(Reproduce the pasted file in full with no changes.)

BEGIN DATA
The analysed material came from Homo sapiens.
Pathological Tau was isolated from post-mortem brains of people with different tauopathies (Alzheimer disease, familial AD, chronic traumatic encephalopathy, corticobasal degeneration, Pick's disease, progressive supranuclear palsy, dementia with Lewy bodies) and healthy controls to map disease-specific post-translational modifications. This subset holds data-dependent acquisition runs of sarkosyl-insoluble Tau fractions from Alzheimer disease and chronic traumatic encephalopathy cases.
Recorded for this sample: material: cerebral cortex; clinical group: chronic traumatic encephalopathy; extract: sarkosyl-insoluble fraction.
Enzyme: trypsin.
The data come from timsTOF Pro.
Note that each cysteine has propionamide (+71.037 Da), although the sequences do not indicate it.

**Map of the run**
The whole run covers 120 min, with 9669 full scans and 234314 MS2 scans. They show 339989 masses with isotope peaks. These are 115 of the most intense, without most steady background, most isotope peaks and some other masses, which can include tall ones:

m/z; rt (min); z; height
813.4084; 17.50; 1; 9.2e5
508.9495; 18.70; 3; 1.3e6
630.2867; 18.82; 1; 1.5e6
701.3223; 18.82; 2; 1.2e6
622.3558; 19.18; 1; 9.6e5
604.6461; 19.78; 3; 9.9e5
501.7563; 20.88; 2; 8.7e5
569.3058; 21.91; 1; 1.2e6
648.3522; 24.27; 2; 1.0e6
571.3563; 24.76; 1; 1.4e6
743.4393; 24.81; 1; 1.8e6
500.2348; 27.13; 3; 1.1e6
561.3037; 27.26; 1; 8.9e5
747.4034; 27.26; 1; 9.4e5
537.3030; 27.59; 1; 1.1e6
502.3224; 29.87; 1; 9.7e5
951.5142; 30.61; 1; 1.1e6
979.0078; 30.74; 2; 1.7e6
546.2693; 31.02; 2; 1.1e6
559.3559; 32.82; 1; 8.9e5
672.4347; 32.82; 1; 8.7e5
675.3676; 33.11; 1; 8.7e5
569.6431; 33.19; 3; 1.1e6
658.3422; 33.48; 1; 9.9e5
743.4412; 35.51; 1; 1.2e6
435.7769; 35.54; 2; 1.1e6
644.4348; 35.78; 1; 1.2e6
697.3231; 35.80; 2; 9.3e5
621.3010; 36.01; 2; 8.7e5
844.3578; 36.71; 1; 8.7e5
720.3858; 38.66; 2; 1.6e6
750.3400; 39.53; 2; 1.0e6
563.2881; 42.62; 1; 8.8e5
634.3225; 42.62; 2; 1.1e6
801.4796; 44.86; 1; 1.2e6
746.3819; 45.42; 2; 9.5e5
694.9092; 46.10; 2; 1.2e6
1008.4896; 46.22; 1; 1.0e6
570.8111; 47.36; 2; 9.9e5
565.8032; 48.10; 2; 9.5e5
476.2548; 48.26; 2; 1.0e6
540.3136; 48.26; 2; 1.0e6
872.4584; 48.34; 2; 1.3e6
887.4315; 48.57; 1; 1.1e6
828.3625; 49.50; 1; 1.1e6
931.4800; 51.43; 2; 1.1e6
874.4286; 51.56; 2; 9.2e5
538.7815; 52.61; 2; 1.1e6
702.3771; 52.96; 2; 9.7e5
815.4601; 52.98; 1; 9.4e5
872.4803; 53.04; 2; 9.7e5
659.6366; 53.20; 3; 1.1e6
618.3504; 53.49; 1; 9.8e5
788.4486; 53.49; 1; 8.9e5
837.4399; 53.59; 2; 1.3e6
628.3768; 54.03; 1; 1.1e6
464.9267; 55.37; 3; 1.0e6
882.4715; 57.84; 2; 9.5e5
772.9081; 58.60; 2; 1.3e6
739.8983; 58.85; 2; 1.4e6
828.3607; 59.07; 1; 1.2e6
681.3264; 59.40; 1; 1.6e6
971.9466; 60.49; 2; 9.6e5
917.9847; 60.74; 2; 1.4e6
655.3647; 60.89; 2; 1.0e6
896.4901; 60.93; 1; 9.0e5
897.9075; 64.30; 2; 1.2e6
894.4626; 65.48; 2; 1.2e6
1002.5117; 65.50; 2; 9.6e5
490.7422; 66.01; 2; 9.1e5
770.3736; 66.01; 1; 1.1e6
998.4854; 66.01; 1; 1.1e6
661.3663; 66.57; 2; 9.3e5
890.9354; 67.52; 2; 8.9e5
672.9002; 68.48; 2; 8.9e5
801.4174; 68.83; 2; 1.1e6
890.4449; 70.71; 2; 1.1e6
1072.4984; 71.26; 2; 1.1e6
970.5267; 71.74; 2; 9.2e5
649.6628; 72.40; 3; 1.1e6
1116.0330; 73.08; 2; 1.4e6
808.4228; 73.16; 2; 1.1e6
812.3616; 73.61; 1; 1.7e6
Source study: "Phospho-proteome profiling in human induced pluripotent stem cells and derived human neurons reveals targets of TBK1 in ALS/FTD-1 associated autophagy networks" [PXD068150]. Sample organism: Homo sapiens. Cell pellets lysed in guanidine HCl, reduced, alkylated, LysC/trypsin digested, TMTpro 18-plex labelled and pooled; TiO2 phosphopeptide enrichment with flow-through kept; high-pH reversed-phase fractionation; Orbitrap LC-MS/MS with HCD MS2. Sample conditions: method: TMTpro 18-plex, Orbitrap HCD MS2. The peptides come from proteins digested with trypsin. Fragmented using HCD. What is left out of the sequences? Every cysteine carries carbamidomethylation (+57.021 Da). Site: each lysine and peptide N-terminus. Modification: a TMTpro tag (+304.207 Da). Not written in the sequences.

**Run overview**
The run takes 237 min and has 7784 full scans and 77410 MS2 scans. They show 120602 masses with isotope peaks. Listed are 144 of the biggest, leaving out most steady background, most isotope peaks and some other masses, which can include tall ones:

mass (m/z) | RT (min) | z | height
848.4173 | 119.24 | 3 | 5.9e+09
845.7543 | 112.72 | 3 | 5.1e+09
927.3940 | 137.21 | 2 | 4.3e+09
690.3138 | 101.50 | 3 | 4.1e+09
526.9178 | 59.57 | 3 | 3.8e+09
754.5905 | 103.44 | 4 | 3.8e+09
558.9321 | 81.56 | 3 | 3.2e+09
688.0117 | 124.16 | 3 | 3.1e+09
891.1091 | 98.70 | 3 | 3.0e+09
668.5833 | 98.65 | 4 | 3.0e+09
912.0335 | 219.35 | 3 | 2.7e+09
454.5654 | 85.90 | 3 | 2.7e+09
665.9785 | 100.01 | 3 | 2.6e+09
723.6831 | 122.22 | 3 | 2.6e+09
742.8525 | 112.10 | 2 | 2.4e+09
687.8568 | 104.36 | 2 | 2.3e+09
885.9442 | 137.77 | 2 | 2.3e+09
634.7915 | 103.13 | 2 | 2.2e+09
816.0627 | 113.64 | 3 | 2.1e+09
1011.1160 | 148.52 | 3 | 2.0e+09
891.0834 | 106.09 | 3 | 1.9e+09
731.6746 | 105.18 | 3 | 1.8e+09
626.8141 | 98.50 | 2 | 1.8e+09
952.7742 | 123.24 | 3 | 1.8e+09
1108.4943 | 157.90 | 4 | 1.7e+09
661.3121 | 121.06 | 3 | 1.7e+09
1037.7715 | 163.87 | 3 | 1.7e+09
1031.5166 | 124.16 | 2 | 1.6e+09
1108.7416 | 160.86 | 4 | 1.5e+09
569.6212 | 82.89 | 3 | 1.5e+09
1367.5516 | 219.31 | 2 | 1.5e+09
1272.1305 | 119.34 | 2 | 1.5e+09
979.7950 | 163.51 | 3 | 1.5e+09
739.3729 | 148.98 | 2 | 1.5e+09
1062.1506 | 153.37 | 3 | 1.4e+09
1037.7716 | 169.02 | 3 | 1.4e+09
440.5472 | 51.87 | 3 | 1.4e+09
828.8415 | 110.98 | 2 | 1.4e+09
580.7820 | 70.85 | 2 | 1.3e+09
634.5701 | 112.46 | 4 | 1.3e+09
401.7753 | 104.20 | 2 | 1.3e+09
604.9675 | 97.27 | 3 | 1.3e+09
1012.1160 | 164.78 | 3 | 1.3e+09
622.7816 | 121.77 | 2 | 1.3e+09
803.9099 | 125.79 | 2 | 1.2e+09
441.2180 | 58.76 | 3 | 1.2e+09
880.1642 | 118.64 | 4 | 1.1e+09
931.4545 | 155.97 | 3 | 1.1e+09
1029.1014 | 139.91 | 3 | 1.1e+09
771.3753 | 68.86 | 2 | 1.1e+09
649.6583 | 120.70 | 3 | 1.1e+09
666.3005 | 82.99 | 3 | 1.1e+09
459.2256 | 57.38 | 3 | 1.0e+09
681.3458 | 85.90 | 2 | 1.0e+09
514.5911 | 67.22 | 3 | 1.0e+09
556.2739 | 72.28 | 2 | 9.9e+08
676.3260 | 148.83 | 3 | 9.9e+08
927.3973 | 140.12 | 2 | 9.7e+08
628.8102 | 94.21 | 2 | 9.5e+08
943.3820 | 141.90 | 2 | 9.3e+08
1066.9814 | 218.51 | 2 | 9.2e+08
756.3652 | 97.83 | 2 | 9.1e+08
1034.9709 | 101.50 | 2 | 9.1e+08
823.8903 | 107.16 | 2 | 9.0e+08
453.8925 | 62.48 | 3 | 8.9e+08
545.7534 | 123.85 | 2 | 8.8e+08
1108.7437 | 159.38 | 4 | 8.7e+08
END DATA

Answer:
The analysed material came from Homo sapiens.
Pathological Tau was isolated from post-mortem brains of people with different tauopathies (Alzheimer disease, familial AD, chronic traumatic encephalopathy, corticobasal degeneration, Pick's disease, progressive supranuclear palsy, dementia with Lewy bodies) and healthy controls to map disease-specific post-translational modifications. This subset holds data-dependent acquisition runs of sarkosyl-insoluble Tau fractions from Alzheimer disease and chronic traumatic encephalopathy cases.
Recorded for this sample: material: cerebral cortex; clinical group: chronic traumatic encephalopathy; extract: sarkosyl-insoluble fraction.
Enzyme: trypsin.
The data come from timsTOF Pro.
Note that each cysteine has propionamide (+71.037 Da), although the sequences do not indicate it.

**Map of the run**
The whole run covers 120 min, with 9669 full scans and 234314 MS2 scans. They show 339989 masses with isotope peaks. These are 115 of the most intense, without most steady background, most isotope peaks and some other masses, which can include tall ones:

m/z; rt (min); z; height
813.4084; 17.50; 1; 9.2e5
508.9495; 18.70; 3; 1.3e6
630.2867; 18.82; 1; 1.5e6
701.3223; 18.82; 2; 1.2e6
622.3558; 19.18; 1; 9.6e5
604.6461; 19.78; 3; 9.9e5
501.7563; 20.88; 2; 8.7e5
569.3058; 21.91; 1; 1.2e6
648.3522; 24.27; 2; 1.0e6
571.3563; 24.76; 1; 1.4e6
743.4393; 24.81; 1; 1.8e6
500.2348; 27.13; 3; 1.1e6
561.3037; 27.26; 1; 8.9e5
747.4034; 27.26; 1; 9.4e5
537.3030; 27.59; 1; 1.1e6
502.3224; 29.87; 1; 9.7e5
951.5142; 30.61; 1; 1.1e6
979.0078; 30.74; 2; 1.7e6
546.2693; 31.02; 2; 1.1e6
559.3559; 32.82; 1; 8.9e5
672.4347; 32.82; 1; 8.7e5
675.3676; 33.11; 1; 8.7e5
569.6431; 33.19; 3; 1.1e6
658.3422; 33.48; 1; 9.9e5
743.4412; 35.51; 1; 1.2e6
435.7769; 35.54; 2; 1.1e6
644.4348; 35.78; 1; 1.2e6
697.3231; 35.80; 2; 9.3e5
621.3010; 36.01; 2; 8.7e5
844.3578; 36.71; 1; 8.7e5
720.3858; 38.66; 2; 1.6e6
750.3400; 39.53; 2; 1.0e6
563.2881; 42.62; 1; 8.8e5
634.3225; 42.62; 2; 1.1e6
801.4796; 44.86; 1; 1.2e6
746.3819; 45.42; 2; 9.5e5
694.9092; 46.10; 2; 1.2e6
1008.4896; 46.22; 1; 1.0e6
570.8111; 47.36; 2; 9.9e5
565.8032; 48.10; 2; 9.5e5
476.2548; 48.26; 2; 1.0e6
540.3136; 48.26; 2; 1.0e6
872.4584; 48.34; 2; 1.3e6
887.4315; 48.57; 1; 1.1e6
828.3625; 49.50; 1; 1.1e6
931.4800; 51.43; 2; 1.1e6
874.4286; 51.56; 2; 9.2e5
538.7815; 52.61; 2; 1.1e6
702.3771; 52.96; 2; 9.7e5
815.4601; 52.98; 1; 9.4e5
872.4803; 53.04; 2; 9.7e5
659.6366; 53.20; 3; 1.1e6
618.3504; 53.49; 1; 9.8e5
788.4486; 53.49; 1; 8.9e5
837.4399; 53.59; 2; 1.3e6
628.3768; 54.03; 1; 1.1e6
464.9267; 55.37; 3; 1.0e6
882.4715; 57.84; 2; 9.5e5
772.9081; 58.60; 2; 1.3e6
739.8983; 58.85; 2; 1.4e6
828.3607; 59.07; 1; 1.2e6
681.3264; 59.40; 1; 1.6e6
971.9466; 60.49; 2; 9.6e5
917.9847; 60.74; 2; 1.4e6
655.3647; 60.89; 2; 1.0e6
896.4901; 60.93; 1; 9.0e5
897.9075; 64.30; 2; 1.2e6
894.4626; 65.48; 2; 1.2e6
1002.5117; 65.50; 2; 9.6e5
490.7422; 66.01; 2; 9.1e5
770.3736; 66.01; 1; 1.1e6
998.4854; 66.01; 1; 1.1e6
661.3663; 66.57; 2; 9.3e5
890.9354; 67.52; 2; 8.9e5
672.9002; 68.48; 2; 8.9e5
801.4174; 68.83; 2; 1.1e6
890.4449; 70.71; 2; 1.1e6
1072.4984; 71.26; 2; 1.1e6
970.5267; 71.74; 2; 9.2e5
649.6628; 72.40; 3; 1.1e6
1116.0330; 73.08; 2; 1.4e6
808.4228; 73.16; 2; 1.1e6
812.3616; 73.61; 1; 1.7e6
Source study: "Phospho-proteome profiling in human induced pluripotent stem cells and derived human neurons reveals targets of TBK1 in ALS/FTD-1 associated autophagy networks" [PXD068150]. Sample organism: Homo sapiens. Cell pellets lysed in guanidine HCl, reduced, alkylated, LysC/trypsin digested, TMTpro 18-plex labelled and pooled; TiO2 phosphopeptide enrichment with flow-through kept; high-pH reversed-phase fractionation; Orbitrap LC-MS/MS with HCD MS2. Sample conditions: method: TMTpro 18-plex, Orbitrap HCD MS2. The peptides come from proteins digested with trypsin. Fragmented using HCD. What is left out of the sequences? Every cysteine carries carbamidomethylation (+57.021 Da). Site: each lysine and peptide N-terminus. Modification: a TMTpro tag (+304.207 Da). Not written in the sequences.

**Run overview**
The run takes 237 min and has 7784 full scans and 77410 MS2 scans. They show 120602 masses with isotope peaks. Listed are 144 of the biggest, leaving out most steady background, most isotope peaks and some other masses, which can include tall ones:

mass (m/z) | RT (min) | z | height
848.4173 | 119.24 | 3 | 5.9e+09
845.7543 | 112.72 | 3 | 5.1e+09
927.3940 | 137.21 | 2 | 4.3e+09
690.3138 | 101.50 | 3 | 4.1e+09
526.9178 | 59.57 | 3 | 3.8e+09
754.5905 | 103.44 | 4 | 3.8e+09
558.9321 | 81.56 | 3 | 3.2e+09
688.0117 | 124.16 | 3 | 3.1e+09
891.1091 | 98.70 | 3 | 3.0e+09
668.5833 | 98.65 | 4 | 3.0e+09
912.0335 | 219.35 | 3 | 2.7e+09
454.5654 | 85.90 | 3 | 2.7e+09
665.9785 | 100.01 | 3 | 2.6e+09
723.6831 | 122.22 | 3 | 2.6e+09
742.8525 | 112.10 | 2 | 2.4e+09
687.8568 | 104.36 | 2 | 2.3e+09
885.9442 | 137.77 | 2 | 2.3e+09
634.7915 | 103.13 | 2 | 2.2e+09
816.0627 | 113.64 | 3 | 2.1e+09
1011.1160 | 148.52 | 3 | 2.0e+09
891.0834 | 106.09 | 3 | 1.9e+09
731.6746 | 105.18 | 3 | 1.8e+09
626.8141 | 98.50 | 2 | 1.8e+09
952.7742 | 123.24 | 3 | 1.8e+09
1108.4943 | 157.90 | 4 | 1.7e+09
661.3121 | 121.06 | 3 | 1.7e+09
1037.7715 | 163.87 | 3 | 1.7e+09
1031.5166 | 124.16 | 2 | 1.6e+09
1108.7416 | 160.86 | 4 | 1.5e+09
569.6212 | 82.89 | 3 | 1.5e+09
1367.5516 | 219.31 | 2 | 1.5e+09
1272.1305 | 119.34 | 2 | 1.5e+09
979.7950 | 163.51 | 3 | 1.5e+09
739.3729 | 148.98 | 2 | 1.5e+09
1062.1506 | 153.37 | 3 | 1.4e+09
1037.7716 | 169.02 | 3 | 1.4e+09
440.5472 | 51.87 | 3 | 1.4e+09
828.8415 | 110.98 | 2 | 1.4e+09
580.7820 | 70.85 | 2 | 1.3e+09
634.5701 | 112.46 | 4 | 1.3e+09
401.7753 | 104.20 | 2 | 1.3e+09
604.9675 | 97.27 | 3 | 1.3e+09
1012.1160 | 164.78 | 3 | 1.3e+09
622.7816 | 121.77 | 2 | 1.3e+09
803.9099 | 125.79 | 2 | 1.2e+09
441.2180 | 58.76 | 3 | 1.2e+09
880.1642 | 118.64 | 4 | 1.1e+09
931.4545 | 155.97 | 3 | 1.1e+09
1029.1014 | 139.91 | 3 | 1.1e+09
771.3753 | 68.86 | 2 | 1.1e+09
649.6583 | 120.70 | 3 | 1.1e+09
666.3005 | 82.99 | 3 | 1.1e+09
459.2256 | 57.38 | 3 | 1.0e+09
681.3458 | 85.90 | 2 | 1.0e+09
514.5911 | 67.22 | 3 | 1.0e+09
556.2739 | 72.28 | 2 | 9.9e+08
676.3260 | 148.83 | 3 | 9.9e+08
927.3973 | 140.12 | 2 | 9.7e+08
628.8102 | 94.21 | 2 | 9.5e+08
943.3820 | 141.90 | 2 | 9.3e+08
1066.9814 | 218.51 | 2 | 9.2e+08
756.3652 | 97.83 | 2 | 9.1e+08
1034.9709 | 101.50 | 2 | 9.1e+08
823.8903 | 107.16 | 2 | 9.0e+08
453.8925 | 62.48 | 3 | 8.9e+08
545.7534 | 123.85 | 2 | 8.8e+08
1108.7437 | 159.38 | 4 | 8.7e+08